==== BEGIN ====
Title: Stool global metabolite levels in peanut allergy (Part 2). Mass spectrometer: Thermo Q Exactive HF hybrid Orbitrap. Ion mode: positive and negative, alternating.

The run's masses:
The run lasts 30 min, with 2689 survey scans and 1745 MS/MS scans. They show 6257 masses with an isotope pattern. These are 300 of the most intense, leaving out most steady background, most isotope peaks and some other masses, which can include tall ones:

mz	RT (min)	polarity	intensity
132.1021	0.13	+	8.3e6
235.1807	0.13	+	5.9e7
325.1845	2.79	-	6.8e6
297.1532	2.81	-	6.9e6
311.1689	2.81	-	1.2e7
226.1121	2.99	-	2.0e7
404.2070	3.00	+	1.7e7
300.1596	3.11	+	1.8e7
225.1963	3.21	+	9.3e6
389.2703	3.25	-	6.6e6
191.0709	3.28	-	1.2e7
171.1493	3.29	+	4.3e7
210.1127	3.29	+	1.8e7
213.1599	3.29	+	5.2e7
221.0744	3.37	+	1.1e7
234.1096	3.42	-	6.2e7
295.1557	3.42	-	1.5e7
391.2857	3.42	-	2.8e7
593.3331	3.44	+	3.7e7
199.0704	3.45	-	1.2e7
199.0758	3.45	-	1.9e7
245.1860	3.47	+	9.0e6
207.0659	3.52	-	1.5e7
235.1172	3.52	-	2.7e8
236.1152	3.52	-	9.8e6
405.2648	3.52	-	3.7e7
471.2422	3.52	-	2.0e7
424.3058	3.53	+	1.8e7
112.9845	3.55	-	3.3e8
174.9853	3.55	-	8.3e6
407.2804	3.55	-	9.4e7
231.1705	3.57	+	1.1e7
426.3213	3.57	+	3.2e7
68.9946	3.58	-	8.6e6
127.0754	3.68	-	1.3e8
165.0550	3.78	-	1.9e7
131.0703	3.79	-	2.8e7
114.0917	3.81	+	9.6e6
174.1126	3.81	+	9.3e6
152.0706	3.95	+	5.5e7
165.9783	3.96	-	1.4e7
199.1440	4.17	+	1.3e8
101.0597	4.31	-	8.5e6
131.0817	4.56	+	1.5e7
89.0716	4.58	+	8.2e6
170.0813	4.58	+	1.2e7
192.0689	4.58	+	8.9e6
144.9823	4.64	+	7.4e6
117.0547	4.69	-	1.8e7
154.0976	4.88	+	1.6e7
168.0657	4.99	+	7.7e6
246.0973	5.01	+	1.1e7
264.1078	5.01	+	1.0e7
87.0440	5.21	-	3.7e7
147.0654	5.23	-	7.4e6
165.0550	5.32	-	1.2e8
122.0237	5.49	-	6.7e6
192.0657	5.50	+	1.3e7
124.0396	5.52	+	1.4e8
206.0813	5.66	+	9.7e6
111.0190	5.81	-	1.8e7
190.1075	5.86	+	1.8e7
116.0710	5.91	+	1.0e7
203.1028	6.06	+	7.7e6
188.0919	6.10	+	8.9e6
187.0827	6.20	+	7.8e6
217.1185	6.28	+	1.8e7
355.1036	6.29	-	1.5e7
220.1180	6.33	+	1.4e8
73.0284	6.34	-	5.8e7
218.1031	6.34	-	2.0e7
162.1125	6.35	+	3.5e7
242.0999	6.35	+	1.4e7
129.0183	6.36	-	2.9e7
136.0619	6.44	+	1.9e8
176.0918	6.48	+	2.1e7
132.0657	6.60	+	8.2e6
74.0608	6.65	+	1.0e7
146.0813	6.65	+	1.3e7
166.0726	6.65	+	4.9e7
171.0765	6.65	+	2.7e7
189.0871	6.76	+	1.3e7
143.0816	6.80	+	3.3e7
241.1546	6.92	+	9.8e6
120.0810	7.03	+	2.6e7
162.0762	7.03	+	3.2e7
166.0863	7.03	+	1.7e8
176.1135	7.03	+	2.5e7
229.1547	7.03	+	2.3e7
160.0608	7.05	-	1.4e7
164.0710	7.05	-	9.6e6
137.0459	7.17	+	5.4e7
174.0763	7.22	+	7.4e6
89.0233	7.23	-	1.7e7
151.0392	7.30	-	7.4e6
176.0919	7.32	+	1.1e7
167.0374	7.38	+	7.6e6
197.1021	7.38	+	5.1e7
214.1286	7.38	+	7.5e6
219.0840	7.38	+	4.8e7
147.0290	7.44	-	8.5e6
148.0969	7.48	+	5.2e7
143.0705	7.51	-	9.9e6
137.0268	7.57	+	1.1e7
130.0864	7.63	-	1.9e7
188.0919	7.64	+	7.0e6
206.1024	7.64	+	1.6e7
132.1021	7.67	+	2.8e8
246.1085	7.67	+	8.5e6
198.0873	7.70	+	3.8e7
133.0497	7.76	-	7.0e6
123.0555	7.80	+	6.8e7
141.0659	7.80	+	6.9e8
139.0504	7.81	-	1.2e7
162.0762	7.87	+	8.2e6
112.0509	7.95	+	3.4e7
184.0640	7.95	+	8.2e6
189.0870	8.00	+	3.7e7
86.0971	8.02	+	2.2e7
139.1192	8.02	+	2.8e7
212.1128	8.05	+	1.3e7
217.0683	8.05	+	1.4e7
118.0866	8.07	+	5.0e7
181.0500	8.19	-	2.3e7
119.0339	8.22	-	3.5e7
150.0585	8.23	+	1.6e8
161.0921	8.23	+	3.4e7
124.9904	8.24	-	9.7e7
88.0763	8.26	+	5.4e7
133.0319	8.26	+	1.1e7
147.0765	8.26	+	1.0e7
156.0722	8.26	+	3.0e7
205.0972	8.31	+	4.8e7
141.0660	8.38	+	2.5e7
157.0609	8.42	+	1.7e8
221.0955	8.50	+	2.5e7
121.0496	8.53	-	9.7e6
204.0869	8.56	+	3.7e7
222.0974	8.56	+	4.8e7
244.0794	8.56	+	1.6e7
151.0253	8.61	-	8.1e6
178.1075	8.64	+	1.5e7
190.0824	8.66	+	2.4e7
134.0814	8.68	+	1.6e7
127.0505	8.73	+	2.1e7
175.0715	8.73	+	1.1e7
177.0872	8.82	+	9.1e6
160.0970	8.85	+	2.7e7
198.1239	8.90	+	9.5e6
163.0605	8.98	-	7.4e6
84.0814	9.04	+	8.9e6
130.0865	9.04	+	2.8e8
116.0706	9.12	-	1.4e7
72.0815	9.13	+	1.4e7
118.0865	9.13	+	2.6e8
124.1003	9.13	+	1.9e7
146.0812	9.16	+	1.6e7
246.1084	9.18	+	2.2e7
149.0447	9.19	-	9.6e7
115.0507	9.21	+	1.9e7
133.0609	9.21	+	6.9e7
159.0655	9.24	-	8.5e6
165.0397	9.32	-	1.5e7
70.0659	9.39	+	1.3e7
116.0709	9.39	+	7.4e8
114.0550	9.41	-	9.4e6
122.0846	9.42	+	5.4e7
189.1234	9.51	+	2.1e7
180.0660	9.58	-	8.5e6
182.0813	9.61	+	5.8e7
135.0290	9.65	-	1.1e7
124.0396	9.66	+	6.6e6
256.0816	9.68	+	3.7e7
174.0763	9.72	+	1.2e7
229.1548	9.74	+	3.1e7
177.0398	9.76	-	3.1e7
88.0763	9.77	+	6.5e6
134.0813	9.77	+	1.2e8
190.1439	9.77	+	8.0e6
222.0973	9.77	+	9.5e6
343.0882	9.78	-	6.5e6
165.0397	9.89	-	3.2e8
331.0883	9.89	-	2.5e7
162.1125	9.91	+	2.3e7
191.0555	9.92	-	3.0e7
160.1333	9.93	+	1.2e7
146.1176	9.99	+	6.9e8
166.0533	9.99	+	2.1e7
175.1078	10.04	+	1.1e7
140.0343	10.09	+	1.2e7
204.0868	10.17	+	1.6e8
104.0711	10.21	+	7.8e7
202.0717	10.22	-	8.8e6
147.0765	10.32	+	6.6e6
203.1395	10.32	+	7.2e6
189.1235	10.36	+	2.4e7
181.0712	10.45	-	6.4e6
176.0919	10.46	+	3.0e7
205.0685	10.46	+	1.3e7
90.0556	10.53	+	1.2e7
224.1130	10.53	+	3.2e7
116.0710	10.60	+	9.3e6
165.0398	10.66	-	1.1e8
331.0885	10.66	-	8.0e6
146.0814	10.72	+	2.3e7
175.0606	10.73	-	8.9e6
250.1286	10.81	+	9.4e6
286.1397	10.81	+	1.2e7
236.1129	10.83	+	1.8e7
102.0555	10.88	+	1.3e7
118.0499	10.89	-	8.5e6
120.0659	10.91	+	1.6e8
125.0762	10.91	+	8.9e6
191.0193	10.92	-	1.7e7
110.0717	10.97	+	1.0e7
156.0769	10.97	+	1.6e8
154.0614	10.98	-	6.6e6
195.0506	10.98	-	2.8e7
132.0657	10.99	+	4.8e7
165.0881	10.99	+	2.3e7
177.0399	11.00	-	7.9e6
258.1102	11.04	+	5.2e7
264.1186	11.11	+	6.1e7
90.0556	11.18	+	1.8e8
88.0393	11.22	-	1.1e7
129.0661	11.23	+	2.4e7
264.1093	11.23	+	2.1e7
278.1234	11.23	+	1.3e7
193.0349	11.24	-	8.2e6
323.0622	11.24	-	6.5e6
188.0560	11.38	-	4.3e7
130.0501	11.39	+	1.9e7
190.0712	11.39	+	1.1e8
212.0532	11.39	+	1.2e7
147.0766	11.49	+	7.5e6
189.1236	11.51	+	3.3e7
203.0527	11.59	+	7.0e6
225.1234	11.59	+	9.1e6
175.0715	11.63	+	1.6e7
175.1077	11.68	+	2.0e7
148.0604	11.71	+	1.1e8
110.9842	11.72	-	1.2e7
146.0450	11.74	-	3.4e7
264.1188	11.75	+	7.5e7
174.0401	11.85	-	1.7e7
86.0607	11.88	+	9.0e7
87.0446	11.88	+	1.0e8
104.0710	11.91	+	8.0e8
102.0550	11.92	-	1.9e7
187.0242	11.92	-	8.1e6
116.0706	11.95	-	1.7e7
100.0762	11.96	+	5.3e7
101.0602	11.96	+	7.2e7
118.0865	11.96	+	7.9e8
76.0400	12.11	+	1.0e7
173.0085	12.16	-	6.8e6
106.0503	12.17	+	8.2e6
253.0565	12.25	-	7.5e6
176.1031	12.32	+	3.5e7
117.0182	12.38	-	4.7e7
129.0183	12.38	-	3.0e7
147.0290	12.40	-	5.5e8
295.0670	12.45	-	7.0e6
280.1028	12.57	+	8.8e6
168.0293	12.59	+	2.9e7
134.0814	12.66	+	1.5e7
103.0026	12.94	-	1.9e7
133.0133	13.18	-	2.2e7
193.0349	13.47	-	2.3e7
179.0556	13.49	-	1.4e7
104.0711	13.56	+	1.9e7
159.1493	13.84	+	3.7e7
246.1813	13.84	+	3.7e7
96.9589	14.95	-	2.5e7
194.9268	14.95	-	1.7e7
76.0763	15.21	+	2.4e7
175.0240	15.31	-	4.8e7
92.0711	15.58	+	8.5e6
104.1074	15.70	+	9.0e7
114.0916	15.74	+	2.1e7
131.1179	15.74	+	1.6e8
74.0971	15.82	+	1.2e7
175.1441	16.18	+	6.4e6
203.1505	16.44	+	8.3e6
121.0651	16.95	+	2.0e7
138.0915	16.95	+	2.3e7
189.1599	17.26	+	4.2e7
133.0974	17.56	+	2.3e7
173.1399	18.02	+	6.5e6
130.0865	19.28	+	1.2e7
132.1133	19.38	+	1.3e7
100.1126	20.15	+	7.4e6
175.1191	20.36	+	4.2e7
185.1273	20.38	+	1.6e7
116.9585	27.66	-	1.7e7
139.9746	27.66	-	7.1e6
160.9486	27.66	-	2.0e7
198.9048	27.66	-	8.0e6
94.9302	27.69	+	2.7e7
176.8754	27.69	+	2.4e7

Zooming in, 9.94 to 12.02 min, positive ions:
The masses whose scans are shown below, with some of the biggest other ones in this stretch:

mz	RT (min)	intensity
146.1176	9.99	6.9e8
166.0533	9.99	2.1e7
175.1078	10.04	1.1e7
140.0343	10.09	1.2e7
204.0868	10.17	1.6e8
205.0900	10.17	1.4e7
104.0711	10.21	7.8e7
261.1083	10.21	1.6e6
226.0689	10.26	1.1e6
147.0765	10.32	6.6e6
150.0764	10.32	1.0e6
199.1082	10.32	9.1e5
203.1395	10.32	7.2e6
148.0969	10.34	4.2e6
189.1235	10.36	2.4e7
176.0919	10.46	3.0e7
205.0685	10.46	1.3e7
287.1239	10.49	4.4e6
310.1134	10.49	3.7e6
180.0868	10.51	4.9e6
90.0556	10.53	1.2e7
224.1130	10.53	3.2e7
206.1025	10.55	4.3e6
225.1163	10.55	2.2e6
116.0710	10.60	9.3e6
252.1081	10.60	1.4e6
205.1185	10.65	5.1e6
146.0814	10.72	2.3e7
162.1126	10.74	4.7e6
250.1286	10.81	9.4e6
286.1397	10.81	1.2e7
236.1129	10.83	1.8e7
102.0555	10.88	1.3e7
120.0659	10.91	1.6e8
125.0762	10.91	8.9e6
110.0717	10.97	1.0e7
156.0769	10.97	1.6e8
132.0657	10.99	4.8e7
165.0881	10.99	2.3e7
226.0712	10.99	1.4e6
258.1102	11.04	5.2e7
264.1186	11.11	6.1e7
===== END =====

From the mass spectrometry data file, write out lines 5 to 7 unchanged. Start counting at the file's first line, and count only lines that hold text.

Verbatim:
132.1021	0.13	+	8.3e6
235.1807	0.13	+	5.9e7
325.1845	2.79	-	6.8e6